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Old 06-15-2009, 11:44 PM   #21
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Quote:
Originally Posted by MexicoKaren View Post
this link doesn't work for me.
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Old 06-15-2009, 11:59 PM   #22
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this is very strange indeed.

look at these 2 screenshots
the first one shows the link in url form and when i click on it it is broken



the second one is after i quoted the post and now it shows in text form and it works when i click on it.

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Old 06-16-2009, 02:29 AM   #23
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Very strange. It's the same for me. the link in Karen's post shows the URL (on my screen it doesn't wrap like it does on msmofet's) and it brings up a "page not found" error, and the quoted link in msmofet's post shows the title of the page and brings me to the post with the recipe.

There's probably a better place to post this, but I'm not sure where. If an admin chooses to move this I won't be offended, but I will appreciate if you let me know where to look for replies.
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Old 06-16-2009, 02:35 AM   #24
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Quote:
Originally Posted by Uncle Bob View Post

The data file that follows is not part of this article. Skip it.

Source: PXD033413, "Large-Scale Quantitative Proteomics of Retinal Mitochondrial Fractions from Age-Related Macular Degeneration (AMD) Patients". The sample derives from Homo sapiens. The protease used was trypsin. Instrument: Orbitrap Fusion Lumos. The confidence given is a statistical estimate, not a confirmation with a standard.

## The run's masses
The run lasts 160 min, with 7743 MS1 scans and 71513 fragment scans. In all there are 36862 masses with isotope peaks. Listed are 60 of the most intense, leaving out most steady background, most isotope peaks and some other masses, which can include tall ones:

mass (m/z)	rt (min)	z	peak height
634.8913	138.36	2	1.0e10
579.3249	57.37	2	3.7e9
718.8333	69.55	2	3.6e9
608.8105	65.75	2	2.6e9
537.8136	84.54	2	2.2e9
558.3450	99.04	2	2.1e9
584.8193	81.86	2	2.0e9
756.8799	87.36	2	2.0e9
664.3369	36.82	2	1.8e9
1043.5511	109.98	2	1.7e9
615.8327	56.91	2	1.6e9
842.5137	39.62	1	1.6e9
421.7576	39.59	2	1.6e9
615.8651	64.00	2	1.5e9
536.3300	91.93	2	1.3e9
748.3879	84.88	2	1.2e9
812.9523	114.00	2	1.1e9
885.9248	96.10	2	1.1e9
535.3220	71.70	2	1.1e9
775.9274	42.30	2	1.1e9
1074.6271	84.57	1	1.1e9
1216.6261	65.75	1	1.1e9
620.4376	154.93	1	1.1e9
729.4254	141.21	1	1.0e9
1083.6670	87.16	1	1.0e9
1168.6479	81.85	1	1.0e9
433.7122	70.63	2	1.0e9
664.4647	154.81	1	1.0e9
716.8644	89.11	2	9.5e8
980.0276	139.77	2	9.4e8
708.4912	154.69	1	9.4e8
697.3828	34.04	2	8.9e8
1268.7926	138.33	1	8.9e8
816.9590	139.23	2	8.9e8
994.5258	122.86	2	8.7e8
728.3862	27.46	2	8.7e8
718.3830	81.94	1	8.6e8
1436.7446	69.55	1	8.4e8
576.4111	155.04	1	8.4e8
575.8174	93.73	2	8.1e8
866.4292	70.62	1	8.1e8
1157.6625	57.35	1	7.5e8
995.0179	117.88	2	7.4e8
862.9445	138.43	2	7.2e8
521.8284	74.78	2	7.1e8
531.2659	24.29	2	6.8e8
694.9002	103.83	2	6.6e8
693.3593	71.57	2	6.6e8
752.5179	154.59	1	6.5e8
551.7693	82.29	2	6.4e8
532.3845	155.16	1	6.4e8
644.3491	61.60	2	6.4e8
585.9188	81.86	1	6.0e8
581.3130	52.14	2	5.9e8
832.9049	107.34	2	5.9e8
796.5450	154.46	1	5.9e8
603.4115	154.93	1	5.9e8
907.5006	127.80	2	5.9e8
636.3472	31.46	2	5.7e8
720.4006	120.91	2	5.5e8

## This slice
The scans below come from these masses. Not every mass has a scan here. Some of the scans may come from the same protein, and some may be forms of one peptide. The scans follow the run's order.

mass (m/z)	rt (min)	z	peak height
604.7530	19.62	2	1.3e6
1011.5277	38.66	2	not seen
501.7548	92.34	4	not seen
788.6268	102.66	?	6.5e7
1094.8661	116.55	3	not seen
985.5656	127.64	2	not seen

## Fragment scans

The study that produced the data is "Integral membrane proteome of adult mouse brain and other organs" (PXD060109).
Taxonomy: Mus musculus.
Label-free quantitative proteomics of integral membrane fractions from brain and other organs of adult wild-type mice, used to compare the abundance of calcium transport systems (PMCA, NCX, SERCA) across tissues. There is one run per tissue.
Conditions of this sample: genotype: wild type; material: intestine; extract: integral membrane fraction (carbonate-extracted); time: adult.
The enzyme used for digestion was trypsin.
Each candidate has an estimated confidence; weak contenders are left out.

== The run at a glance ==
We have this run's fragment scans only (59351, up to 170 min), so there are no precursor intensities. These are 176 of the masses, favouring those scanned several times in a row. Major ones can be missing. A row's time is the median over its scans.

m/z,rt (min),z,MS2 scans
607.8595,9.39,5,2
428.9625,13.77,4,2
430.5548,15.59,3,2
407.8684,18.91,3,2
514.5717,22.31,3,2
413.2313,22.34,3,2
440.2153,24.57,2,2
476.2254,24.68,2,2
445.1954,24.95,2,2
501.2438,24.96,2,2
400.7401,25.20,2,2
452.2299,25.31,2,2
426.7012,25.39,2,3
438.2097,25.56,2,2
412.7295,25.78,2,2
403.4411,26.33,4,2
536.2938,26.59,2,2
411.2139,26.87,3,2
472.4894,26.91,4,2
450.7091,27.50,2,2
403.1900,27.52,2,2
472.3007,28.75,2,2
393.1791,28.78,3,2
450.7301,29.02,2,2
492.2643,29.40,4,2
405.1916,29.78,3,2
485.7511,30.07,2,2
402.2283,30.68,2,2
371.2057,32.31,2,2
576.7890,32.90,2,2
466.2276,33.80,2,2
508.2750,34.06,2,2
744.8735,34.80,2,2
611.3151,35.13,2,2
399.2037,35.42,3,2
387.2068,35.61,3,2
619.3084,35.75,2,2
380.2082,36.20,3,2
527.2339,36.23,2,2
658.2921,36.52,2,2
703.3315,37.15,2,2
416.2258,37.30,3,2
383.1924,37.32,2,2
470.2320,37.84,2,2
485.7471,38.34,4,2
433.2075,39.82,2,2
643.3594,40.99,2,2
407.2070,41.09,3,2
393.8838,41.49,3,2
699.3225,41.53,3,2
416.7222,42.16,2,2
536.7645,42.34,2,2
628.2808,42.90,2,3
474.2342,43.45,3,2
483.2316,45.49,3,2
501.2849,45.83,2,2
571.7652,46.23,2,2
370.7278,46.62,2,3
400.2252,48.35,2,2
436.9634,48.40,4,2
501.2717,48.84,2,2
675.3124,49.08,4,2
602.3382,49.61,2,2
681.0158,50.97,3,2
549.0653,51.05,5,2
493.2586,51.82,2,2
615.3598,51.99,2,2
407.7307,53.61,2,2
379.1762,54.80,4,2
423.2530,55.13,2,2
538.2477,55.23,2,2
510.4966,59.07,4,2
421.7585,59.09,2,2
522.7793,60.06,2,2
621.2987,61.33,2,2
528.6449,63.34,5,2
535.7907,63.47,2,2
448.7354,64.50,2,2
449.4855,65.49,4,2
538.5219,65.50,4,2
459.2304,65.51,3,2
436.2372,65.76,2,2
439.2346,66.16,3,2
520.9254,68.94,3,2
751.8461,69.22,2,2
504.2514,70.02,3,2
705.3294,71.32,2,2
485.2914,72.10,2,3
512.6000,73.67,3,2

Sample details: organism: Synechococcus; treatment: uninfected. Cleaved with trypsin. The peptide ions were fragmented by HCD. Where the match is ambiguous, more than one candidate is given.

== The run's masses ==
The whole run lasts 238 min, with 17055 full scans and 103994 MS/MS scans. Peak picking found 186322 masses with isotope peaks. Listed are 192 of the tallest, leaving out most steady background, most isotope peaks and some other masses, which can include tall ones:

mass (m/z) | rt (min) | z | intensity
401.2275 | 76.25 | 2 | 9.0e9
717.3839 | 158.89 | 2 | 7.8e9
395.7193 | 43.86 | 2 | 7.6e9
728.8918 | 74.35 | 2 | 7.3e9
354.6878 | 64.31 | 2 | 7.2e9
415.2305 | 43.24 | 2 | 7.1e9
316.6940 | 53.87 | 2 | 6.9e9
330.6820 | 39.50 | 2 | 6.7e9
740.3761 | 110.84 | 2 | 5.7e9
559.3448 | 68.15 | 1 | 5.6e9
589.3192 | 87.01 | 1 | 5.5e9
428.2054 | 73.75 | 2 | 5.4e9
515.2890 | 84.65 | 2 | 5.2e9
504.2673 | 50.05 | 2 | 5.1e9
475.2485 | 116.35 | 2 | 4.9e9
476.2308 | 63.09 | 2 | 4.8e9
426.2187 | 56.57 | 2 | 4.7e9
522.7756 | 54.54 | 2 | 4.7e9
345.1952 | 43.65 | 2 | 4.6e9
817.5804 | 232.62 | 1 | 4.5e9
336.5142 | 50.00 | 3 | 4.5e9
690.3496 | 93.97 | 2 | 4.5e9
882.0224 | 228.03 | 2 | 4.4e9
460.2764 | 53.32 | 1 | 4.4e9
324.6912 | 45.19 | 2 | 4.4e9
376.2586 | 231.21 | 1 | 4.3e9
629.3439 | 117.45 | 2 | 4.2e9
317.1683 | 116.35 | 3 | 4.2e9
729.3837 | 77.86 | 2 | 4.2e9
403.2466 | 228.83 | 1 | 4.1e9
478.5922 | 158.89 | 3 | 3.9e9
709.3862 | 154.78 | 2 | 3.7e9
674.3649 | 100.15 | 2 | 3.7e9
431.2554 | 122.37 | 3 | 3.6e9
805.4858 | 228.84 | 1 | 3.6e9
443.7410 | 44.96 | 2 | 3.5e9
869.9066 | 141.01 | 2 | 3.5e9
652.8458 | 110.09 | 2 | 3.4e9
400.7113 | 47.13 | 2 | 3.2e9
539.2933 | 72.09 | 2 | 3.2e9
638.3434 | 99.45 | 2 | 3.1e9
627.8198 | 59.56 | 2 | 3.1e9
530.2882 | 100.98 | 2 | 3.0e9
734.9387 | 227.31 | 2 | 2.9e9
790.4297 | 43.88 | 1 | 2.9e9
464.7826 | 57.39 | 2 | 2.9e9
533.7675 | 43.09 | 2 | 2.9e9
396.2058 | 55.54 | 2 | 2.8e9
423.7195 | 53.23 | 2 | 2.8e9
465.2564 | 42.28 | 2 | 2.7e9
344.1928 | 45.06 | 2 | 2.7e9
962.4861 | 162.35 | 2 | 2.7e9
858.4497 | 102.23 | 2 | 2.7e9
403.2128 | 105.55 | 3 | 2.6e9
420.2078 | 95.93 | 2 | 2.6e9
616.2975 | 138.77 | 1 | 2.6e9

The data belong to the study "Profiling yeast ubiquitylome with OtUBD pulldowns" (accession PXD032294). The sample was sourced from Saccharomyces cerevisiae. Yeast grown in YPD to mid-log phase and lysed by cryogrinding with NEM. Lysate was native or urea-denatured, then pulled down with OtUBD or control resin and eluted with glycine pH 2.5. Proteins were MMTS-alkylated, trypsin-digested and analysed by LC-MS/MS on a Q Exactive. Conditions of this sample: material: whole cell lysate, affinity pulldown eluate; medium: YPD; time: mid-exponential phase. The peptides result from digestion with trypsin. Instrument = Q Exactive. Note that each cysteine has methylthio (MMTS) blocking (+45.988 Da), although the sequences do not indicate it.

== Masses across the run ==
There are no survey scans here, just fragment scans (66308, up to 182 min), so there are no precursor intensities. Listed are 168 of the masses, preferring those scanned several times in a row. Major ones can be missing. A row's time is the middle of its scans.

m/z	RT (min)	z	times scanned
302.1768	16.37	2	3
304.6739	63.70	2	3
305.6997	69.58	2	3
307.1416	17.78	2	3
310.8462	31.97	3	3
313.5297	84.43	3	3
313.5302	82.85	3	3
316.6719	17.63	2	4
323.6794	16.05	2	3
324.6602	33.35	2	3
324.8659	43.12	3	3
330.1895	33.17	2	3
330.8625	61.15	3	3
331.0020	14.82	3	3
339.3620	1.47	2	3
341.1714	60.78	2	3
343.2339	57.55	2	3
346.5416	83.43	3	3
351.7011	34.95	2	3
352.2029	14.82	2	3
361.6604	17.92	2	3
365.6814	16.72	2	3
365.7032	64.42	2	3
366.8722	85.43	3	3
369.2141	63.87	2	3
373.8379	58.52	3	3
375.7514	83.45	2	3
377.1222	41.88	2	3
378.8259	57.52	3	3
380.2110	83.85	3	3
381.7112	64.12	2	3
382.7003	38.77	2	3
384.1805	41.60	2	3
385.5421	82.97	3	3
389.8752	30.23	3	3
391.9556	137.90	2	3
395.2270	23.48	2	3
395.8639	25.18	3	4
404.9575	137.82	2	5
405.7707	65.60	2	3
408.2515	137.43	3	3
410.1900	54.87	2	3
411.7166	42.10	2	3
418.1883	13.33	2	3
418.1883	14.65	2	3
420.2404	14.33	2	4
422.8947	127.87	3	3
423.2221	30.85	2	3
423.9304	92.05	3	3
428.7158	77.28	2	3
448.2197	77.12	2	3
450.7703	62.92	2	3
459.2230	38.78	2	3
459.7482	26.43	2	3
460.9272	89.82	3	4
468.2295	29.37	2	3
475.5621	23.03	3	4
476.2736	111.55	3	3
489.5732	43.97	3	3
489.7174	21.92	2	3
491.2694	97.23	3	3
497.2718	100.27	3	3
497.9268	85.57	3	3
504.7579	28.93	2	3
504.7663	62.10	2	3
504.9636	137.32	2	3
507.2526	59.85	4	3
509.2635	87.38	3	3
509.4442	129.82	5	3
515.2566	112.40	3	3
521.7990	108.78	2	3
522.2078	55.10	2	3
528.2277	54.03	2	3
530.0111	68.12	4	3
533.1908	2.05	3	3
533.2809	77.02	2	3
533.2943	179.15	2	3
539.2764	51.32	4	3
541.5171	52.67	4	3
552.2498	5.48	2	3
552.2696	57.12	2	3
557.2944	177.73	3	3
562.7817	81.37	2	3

Really! My personal experience of growing, harvesting, and drying corn to be taken to a grist mill for grinding into meal has shown me that the addition of Wheat flour is not necessary for cornbread. The nature of the grinding process creates a certain level of Corn flour within the meal itself. With the addition of a fat (I like Corn Oil), baking powder/soda, salt, milk/buttermilk and eggs to the meal a delicious cornbread can be made. If I feel additional flour is needed in some applications, I prefer to use Corn flour (not to be confused with Corn starch) rather than Wheat flour.

Enjoy!

Nice. I will have to try this. Have you experimented at all with store bought cornmeal? That's all I tend to have. I could grind some amount of cornmeal into flour with my fp or my (spice dedicated) coffee mill, but I think my grain mill is not supposed to be used with corn. (working from memory here, have to go hunt down the manual to be sure)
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Old 06-16-2009, 08:29 AM   #25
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Quote:
Originally Posted by Russellkhan View Post
Nice. I will have to try this. Have you experimented at all with store bought cornmeal? That's all I tend to have. I could grind some amount of cornmeal into flour with my fp or my (spice dedicated) coffee mill, but I think my grain mill is not supposed to be used with corn. (working from memory here, have to go hunt down the manual to be sure)
Russ...HERE is one source for Corn Flour. I'm sure there are many more. I buy Corn flour from an Indian Market so you may find it in specialty type stores/markets. I've never seen it in the main line grocery stores in my area except in the form of some commercial fish fry products whose ingredients are: Corn Flour.